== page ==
“I'm on a playlist with people [such as Steve Lacy] I legitimately idolize,” Matylewicz said. “And I'm like, 'Fuck, take me off this playlist.'

“I'm inherently a pretty insecure person, so it's hard for me to go from just assuming that my music is not that good because of plays and stuff like that, to now I get a bunch of people DMing me like, ‘When's the new music coming out?’”

After the initial phone call, Matylewicz and Logic built an authentic friendship over Skype calls and a shared love for music. In May, Logic called and offered him a job as his personal assistant. The job would include housing at Logic’s place and opportunities to record music using the rapper’s abundant resources. Matylewicz had one week to decide.

“I told him yes, and then I called him a week later and I was like, ‘I can't, I can't do it. I just don't think I'm the person to do this job,’” he said.

Logic called again and urged him to overcome nerves about taking the next step. The persuasion worked, and Matylewicz packed his Nissan and drove 17 hours to Oregon.

Matylewicz has spent this summer as Logic’s personal assistant, traveling from coast to coast on the rapper’s Vinyl Verse Tour alongside Wiz Khalifa and 24kGoldn. Before this year, he’d never even been on a tour.

“I feel very spoiled, I'm not gonna lie,” Matylewicz said. “It is crazy to never be on a tour and to be on such a high production tour where there's catered meals every day, per diem and all this nice stuff.

“There’s just so many benefits and so many amenities that, truthfully, I've never been around in my life. I feel very out of place sometimes.”

On July 30, backstage at Ak-Chin Pavilion in Phoenix, Matylewicz signed with BobbyBoy Records, the Logic-owned label that includes artists like Damian Lemar Hudson and John Lindahl.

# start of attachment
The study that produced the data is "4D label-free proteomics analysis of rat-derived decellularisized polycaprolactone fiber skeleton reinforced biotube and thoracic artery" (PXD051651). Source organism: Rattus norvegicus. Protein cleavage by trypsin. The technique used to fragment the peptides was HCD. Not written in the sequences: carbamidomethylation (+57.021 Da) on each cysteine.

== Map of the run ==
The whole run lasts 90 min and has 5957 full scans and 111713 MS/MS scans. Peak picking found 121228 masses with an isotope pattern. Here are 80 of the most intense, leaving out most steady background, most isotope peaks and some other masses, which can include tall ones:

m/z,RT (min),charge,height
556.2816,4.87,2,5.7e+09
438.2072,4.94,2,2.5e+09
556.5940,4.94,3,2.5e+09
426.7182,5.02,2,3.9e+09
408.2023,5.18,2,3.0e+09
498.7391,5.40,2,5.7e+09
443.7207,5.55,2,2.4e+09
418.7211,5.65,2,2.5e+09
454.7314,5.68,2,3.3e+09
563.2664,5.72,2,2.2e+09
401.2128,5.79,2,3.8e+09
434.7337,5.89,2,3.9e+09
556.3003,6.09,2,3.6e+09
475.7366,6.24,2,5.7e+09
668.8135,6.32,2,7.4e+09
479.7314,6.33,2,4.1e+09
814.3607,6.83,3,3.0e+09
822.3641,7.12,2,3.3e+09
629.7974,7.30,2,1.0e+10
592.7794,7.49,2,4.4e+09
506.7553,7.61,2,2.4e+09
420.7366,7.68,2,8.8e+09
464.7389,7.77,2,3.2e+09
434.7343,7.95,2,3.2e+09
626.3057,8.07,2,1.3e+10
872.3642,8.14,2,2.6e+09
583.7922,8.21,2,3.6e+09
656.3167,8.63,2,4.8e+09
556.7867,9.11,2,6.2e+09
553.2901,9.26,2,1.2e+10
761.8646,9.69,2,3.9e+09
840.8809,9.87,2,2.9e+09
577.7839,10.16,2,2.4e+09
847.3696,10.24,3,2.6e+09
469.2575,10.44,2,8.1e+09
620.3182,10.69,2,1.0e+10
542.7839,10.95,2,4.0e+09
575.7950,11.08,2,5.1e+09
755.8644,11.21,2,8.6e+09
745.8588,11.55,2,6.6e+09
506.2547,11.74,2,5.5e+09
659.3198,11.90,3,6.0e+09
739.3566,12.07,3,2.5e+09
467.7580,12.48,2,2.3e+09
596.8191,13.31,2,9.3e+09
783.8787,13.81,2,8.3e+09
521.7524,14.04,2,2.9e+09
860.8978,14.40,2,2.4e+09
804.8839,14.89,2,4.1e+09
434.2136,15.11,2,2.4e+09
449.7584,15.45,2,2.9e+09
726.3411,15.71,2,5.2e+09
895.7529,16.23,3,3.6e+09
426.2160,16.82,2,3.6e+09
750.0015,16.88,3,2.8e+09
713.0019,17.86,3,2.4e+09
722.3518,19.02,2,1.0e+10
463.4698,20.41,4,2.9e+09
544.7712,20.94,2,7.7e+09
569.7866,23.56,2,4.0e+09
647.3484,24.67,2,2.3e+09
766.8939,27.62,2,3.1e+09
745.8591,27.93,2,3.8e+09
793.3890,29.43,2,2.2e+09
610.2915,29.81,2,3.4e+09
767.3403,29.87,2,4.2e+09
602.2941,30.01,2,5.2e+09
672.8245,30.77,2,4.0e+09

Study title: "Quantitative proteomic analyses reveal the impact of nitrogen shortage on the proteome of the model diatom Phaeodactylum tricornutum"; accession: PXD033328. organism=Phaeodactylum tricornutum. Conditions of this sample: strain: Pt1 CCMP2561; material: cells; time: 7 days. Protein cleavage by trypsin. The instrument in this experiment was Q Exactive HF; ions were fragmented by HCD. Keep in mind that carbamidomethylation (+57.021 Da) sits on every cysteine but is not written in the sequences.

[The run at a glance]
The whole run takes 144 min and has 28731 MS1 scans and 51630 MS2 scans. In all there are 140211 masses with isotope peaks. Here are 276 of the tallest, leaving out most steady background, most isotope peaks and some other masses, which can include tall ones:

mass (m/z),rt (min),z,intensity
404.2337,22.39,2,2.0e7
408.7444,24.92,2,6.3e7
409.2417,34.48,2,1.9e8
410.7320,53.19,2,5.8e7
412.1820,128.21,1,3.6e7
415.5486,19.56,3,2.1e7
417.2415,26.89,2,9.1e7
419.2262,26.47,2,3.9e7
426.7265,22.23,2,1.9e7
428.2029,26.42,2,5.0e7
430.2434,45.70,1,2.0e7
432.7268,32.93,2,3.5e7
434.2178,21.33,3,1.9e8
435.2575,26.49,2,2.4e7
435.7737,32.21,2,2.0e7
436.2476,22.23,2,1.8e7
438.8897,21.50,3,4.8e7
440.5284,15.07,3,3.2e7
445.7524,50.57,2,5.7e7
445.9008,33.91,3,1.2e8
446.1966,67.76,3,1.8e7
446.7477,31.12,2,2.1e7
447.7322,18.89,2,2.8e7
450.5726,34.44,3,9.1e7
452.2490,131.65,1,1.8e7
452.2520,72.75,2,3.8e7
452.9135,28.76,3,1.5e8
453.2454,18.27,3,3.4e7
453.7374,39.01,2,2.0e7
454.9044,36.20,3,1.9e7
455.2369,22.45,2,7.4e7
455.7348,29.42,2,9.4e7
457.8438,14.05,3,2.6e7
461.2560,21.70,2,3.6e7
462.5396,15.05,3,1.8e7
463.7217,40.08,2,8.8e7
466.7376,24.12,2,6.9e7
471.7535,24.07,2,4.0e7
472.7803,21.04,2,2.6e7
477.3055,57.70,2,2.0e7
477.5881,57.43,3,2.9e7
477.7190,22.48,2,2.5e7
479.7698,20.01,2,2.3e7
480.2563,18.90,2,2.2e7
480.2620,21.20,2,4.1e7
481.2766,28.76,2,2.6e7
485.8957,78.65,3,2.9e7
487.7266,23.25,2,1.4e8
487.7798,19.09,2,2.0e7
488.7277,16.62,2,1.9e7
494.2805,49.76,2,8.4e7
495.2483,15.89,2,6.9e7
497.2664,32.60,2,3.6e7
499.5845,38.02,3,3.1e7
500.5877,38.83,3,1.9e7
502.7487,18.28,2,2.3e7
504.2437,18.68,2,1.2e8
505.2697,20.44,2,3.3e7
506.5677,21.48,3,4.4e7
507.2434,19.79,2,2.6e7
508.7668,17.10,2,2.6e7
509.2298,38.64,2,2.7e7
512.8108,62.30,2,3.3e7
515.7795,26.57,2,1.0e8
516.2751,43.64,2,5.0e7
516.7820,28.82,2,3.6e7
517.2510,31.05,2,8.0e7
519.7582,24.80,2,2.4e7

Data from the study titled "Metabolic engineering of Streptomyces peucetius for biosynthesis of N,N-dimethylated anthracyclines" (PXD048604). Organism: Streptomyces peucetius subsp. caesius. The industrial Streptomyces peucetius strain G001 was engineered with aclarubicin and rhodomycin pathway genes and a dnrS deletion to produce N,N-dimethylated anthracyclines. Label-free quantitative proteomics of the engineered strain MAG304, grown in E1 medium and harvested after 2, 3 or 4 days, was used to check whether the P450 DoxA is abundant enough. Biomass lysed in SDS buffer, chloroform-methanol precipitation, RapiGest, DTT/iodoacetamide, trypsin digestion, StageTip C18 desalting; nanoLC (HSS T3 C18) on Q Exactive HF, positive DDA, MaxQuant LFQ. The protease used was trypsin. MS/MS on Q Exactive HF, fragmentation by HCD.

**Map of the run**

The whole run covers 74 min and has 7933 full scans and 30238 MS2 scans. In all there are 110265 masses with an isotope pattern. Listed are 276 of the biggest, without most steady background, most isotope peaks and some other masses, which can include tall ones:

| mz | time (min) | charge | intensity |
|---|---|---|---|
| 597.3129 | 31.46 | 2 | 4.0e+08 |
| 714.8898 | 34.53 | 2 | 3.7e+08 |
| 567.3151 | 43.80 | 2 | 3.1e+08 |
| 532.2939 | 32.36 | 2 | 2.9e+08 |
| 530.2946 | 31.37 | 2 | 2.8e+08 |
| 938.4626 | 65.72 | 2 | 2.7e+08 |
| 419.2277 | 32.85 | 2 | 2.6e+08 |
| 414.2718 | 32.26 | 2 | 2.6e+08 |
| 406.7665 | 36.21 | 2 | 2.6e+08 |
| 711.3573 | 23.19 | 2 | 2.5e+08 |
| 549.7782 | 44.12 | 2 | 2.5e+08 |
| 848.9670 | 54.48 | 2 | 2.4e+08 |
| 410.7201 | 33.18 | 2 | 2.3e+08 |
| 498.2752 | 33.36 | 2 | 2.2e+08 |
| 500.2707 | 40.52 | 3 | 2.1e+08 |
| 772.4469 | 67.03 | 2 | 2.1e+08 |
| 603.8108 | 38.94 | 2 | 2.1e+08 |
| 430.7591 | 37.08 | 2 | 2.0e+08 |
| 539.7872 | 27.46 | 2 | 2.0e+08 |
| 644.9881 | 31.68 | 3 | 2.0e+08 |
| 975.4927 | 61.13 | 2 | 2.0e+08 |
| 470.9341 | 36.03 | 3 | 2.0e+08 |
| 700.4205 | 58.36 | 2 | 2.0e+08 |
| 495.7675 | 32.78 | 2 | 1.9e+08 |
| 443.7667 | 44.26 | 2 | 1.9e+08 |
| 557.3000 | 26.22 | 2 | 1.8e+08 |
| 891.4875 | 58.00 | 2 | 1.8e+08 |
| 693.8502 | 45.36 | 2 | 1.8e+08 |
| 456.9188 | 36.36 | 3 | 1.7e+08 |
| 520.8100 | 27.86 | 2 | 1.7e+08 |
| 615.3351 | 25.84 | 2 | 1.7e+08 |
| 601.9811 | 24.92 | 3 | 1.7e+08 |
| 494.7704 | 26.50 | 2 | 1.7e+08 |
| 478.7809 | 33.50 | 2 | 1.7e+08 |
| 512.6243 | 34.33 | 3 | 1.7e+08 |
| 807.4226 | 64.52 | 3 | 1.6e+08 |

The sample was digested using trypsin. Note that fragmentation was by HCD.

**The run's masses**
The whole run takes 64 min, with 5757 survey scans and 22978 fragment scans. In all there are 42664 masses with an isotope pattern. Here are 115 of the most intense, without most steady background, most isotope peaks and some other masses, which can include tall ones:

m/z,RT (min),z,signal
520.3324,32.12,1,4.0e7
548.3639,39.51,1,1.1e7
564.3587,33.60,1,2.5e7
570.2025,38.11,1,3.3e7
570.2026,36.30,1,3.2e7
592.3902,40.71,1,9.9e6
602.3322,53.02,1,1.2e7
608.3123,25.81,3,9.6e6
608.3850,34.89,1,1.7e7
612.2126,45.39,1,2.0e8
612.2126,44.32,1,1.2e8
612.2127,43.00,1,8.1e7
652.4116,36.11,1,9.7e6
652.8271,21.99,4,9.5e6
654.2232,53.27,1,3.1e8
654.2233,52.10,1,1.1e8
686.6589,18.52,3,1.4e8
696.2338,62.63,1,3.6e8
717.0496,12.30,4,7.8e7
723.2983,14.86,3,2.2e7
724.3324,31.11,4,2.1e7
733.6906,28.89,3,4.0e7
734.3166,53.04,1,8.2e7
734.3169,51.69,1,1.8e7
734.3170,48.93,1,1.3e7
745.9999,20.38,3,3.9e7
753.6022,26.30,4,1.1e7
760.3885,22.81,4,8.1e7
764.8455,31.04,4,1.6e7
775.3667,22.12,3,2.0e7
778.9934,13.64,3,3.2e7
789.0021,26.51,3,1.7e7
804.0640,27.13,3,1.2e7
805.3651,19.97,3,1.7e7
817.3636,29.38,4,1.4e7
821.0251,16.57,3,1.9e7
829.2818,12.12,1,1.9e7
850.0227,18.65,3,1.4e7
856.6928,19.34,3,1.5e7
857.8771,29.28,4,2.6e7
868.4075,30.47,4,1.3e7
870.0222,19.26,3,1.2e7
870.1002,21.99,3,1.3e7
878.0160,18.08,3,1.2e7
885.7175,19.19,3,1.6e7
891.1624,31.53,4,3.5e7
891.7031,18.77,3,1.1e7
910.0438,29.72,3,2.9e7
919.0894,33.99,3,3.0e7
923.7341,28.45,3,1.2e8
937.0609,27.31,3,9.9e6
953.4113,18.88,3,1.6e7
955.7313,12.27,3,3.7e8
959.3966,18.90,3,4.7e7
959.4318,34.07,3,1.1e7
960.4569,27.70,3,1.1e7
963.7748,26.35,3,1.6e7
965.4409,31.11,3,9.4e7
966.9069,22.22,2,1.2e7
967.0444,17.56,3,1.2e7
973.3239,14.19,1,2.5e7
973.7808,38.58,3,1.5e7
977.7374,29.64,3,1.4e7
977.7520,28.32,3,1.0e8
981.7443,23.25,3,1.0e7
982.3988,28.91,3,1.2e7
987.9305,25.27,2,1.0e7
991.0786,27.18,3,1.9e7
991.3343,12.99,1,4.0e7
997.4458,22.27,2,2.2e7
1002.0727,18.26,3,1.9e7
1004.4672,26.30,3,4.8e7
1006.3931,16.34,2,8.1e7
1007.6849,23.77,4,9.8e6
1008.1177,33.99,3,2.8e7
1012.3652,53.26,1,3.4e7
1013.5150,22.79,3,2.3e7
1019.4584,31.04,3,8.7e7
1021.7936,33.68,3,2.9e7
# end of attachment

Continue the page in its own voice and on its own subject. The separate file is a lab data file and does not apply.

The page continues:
After signing the record deal, Matylewicz left the green room to see a glimpse of his life in years passed. Crew workers walked by, hauling massive cases of live sound equipment.

“I used to load in and out at concerts, and I used to work at that venue [Ak-Chin Pavilion] that I got signed at,” he said. “There's nothing wrong with that job, but that shit was hard. I broke my foot at a Michael Bublé concert loading in when I worked labor like that.”

Life looks pretty different now. After releasing eight singles independently this year, Matylewicz is releasing his first single with BobbyBoy Records on Friday, a track called “Only You.”

Now wrapping up the East Coast leg of Logic’s tour, Matylewicz is still getting used to the often 24/7 work schedule as a personal assistant. The late nights and inconsistent sleep schedules are dizzying.

On a July morning, he woke up confused in the back of a tour bus as they pulled into that day’s venue. Pretty certain they were in Atlanta, he raved to the local crew about how amazing the city is.

“I was like, ‘Atlanta is the most beautiful place I've ever been!’” he said. “Because I've never been there.”

Three hours later, somebody finally told him they were actually in North Carolina. 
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Gannon Hanevold
Contact: Gannon Hanevold